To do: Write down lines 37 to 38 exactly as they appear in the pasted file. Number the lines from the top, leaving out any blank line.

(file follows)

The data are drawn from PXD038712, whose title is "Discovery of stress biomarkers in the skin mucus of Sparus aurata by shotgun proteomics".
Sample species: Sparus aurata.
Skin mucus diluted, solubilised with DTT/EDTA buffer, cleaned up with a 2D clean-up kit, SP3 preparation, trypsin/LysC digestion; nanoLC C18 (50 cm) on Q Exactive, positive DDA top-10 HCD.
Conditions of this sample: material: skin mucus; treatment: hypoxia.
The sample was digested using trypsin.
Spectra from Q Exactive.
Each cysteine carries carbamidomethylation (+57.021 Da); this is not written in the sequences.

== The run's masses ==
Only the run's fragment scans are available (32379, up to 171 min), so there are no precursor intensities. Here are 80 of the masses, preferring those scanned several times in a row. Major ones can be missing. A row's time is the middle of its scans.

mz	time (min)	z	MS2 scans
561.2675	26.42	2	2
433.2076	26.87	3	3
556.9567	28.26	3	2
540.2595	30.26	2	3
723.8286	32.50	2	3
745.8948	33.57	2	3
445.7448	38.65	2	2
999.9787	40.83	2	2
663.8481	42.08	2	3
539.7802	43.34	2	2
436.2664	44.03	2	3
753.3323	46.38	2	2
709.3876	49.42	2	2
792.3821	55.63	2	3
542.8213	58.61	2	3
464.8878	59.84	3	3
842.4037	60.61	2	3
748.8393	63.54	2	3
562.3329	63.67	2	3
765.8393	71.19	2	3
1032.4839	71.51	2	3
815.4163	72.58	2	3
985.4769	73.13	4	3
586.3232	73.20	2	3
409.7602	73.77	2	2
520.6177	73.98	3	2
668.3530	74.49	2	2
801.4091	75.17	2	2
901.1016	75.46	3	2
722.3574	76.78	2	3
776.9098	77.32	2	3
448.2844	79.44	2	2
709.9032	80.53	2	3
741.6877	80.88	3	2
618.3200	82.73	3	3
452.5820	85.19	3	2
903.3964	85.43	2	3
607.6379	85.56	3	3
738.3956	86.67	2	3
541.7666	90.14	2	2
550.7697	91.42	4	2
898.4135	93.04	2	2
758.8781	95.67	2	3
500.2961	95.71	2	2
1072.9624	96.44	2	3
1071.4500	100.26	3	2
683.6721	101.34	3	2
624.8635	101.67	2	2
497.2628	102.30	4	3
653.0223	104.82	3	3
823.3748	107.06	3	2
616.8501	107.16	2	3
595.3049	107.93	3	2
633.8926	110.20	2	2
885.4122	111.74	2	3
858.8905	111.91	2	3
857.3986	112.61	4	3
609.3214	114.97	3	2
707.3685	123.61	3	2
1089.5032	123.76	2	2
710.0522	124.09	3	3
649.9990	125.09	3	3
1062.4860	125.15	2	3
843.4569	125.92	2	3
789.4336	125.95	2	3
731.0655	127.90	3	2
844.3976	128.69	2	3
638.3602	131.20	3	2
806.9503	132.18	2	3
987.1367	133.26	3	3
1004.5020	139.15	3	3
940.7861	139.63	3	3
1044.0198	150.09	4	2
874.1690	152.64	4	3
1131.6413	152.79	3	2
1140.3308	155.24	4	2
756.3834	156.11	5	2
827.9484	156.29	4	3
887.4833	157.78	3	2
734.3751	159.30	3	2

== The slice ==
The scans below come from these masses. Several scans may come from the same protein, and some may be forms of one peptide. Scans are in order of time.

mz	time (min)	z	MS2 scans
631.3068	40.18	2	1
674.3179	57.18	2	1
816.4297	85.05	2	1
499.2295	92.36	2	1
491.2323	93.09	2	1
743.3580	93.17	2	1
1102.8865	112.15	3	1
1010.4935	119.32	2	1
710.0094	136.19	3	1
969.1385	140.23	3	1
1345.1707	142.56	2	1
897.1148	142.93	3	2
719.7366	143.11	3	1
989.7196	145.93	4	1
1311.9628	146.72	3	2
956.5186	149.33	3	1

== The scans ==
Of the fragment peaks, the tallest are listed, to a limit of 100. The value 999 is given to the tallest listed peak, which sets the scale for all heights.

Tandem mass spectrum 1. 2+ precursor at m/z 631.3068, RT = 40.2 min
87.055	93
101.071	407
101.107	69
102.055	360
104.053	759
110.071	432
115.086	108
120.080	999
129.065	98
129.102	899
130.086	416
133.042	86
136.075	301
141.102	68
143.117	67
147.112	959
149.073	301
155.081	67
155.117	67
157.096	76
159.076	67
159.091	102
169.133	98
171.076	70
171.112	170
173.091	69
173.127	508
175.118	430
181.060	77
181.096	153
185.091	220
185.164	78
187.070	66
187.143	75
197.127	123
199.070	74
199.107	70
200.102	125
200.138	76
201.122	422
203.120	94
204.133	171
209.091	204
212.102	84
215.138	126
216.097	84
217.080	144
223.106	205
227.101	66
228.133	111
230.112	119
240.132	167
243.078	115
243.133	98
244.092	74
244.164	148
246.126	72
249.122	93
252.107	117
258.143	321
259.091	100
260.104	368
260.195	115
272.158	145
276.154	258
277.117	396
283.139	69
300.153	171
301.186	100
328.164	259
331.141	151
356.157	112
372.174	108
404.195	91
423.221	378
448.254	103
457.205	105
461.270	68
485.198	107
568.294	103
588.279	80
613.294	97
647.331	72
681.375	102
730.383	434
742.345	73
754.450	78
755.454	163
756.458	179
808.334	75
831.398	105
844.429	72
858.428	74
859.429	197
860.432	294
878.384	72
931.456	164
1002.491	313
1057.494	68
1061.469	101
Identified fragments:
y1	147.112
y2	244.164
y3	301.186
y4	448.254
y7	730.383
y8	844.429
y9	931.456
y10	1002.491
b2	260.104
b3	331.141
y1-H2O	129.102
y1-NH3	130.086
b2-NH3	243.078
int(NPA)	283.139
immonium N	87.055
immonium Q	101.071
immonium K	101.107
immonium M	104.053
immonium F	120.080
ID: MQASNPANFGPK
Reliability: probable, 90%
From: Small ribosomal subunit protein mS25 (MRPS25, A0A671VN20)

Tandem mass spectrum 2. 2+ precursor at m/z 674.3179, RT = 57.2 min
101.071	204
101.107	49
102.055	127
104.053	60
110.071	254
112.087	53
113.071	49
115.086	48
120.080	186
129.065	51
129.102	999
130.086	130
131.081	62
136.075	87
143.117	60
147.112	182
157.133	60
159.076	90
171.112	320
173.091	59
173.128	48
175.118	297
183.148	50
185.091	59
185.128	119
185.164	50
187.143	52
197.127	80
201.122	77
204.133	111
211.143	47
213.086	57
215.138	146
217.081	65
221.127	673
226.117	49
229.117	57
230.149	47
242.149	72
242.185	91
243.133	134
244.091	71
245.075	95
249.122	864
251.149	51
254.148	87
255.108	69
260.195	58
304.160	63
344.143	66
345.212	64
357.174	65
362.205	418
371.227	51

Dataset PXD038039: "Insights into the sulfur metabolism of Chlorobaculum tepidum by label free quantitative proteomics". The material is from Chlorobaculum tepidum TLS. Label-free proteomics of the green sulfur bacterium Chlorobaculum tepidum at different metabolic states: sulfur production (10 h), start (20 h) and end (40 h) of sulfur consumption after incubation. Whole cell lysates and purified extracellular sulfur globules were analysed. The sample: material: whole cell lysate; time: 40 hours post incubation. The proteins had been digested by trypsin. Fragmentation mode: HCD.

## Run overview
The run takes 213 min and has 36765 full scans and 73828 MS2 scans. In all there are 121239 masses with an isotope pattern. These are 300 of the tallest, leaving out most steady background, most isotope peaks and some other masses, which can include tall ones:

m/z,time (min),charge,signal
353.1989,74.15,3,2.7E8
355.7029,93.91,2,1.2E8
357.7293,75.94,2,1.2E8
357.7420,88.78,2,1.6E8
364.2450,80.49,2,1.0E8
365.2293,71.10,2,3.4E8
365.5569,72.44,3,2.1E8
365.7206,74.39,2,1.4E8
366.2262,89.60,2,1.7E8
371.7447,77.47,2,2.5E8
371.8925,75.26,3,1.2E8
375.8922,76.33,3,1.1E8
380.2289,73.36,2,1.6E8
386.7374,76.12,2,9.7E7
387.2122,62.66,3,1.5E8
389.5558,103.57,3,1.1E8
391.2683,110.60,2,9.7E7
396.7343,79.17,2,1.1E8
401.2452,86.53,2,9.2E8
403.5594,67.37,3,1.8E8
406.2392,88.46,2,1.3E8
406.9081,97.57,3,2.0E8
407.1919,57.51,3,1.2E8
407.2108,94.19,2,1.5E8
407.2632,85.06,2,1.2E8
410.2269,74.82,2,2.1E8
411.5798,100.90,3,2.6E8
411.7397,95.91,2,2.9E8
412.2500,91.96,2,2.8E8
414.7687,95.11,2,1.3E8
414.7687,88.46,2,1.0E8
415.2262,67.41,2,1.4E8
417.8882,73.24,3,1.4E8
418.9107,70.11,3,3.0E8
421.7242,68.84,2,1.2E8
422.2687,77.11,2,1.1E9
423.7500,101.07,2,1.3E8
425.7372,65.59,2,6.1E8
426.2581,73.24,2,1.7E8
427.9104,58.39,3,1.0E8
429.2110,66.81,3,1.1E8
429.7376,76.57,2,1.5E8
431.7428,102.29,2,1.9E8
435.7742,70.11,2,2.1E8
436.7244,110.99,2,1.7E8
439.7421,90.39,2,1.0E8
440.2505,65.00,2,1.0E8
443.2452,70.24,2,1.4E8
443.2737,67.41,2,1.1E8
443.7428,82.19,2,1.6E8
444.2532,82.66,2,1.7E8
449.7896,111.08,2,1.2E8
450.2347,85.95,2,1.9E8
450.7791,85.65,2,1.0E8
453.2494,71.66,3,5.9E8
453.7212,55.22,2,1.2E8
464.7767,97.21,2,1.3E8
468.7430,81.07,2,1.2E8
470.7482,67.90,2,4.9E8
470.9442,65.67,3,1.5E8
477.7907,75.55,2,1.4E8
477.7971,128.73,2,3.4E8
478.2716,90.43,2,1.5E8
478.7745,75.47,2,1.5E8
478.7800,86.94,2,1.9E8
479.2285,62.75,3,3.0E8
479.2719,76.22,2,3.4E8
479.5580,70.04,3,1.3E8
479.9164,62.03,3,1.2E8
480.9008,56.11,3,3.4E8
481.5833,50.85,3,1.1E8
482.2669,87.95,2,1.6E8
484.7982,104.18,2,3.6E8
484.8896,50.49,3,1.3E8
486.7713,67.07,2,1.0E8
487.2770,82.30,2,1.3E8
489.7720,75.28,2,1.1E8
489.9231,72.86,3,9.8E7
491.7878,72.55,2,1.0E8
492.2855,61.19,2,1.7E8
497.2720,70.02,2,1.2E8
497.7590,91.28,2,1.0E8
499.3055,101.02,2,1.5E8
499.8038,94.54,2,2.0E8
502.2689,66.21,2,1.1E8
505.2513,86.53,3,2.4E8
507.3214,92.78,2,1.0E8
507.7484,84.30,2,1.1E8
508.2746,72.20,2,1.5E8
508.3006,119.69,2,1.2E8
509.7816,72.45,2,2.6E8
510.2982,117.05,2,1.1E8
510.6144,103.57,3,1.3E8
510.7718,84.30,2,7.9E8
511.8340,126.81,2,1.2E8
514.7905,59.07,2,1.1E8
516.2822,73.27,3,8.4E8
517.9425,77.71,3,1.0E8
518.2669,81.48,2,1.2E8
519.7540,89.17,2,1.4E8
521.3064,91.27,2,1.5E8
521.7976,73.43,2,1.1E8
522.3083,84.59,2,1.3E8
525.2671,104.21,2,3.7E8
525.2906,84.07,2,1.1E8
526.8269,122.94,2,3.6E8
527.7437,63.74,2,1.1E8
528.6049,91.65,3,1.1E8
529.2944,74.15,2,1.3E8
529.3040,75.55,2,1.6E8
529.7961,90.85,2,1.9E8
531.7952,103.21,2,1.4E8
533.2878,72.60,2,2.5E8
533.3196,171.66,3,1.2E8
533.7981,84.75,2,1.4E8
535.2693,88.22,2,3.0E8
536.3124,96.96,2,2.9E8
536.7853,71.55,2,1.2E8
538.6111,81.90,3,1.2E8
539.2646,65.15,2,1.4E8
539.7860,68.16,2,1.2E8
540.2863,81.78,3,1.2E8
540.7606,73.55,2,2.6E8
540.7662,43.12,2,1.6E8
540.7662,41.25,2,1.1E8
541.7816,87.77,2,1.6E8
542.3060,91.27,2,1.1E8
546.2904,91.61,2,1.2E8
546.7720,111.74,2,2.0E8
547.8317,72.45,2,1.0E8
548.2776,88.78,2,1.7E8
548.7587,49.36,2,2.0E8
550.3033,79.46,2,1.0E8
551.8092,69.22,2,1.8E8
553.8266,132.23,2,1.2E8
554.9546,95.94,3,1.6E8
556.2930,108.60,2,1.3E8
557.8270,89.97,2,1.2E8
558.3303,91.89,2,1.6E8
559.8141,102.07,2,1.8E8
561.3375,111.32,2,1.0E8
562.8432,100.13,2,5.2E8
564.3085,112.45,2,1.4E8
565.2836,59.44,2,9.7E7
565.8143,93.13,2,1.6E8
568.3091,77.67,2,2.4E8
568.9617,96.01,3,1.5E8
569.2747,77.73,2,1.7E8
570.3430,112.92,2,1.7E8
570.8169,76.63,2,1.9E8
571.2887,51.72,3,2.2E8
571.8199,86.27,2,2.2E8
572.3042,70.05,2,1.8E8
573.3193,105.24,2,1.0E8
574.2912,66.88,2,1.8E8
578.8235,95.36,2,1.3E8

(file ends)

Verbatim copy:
668.3530	74.49	2	2
801.4091	75.17	2	2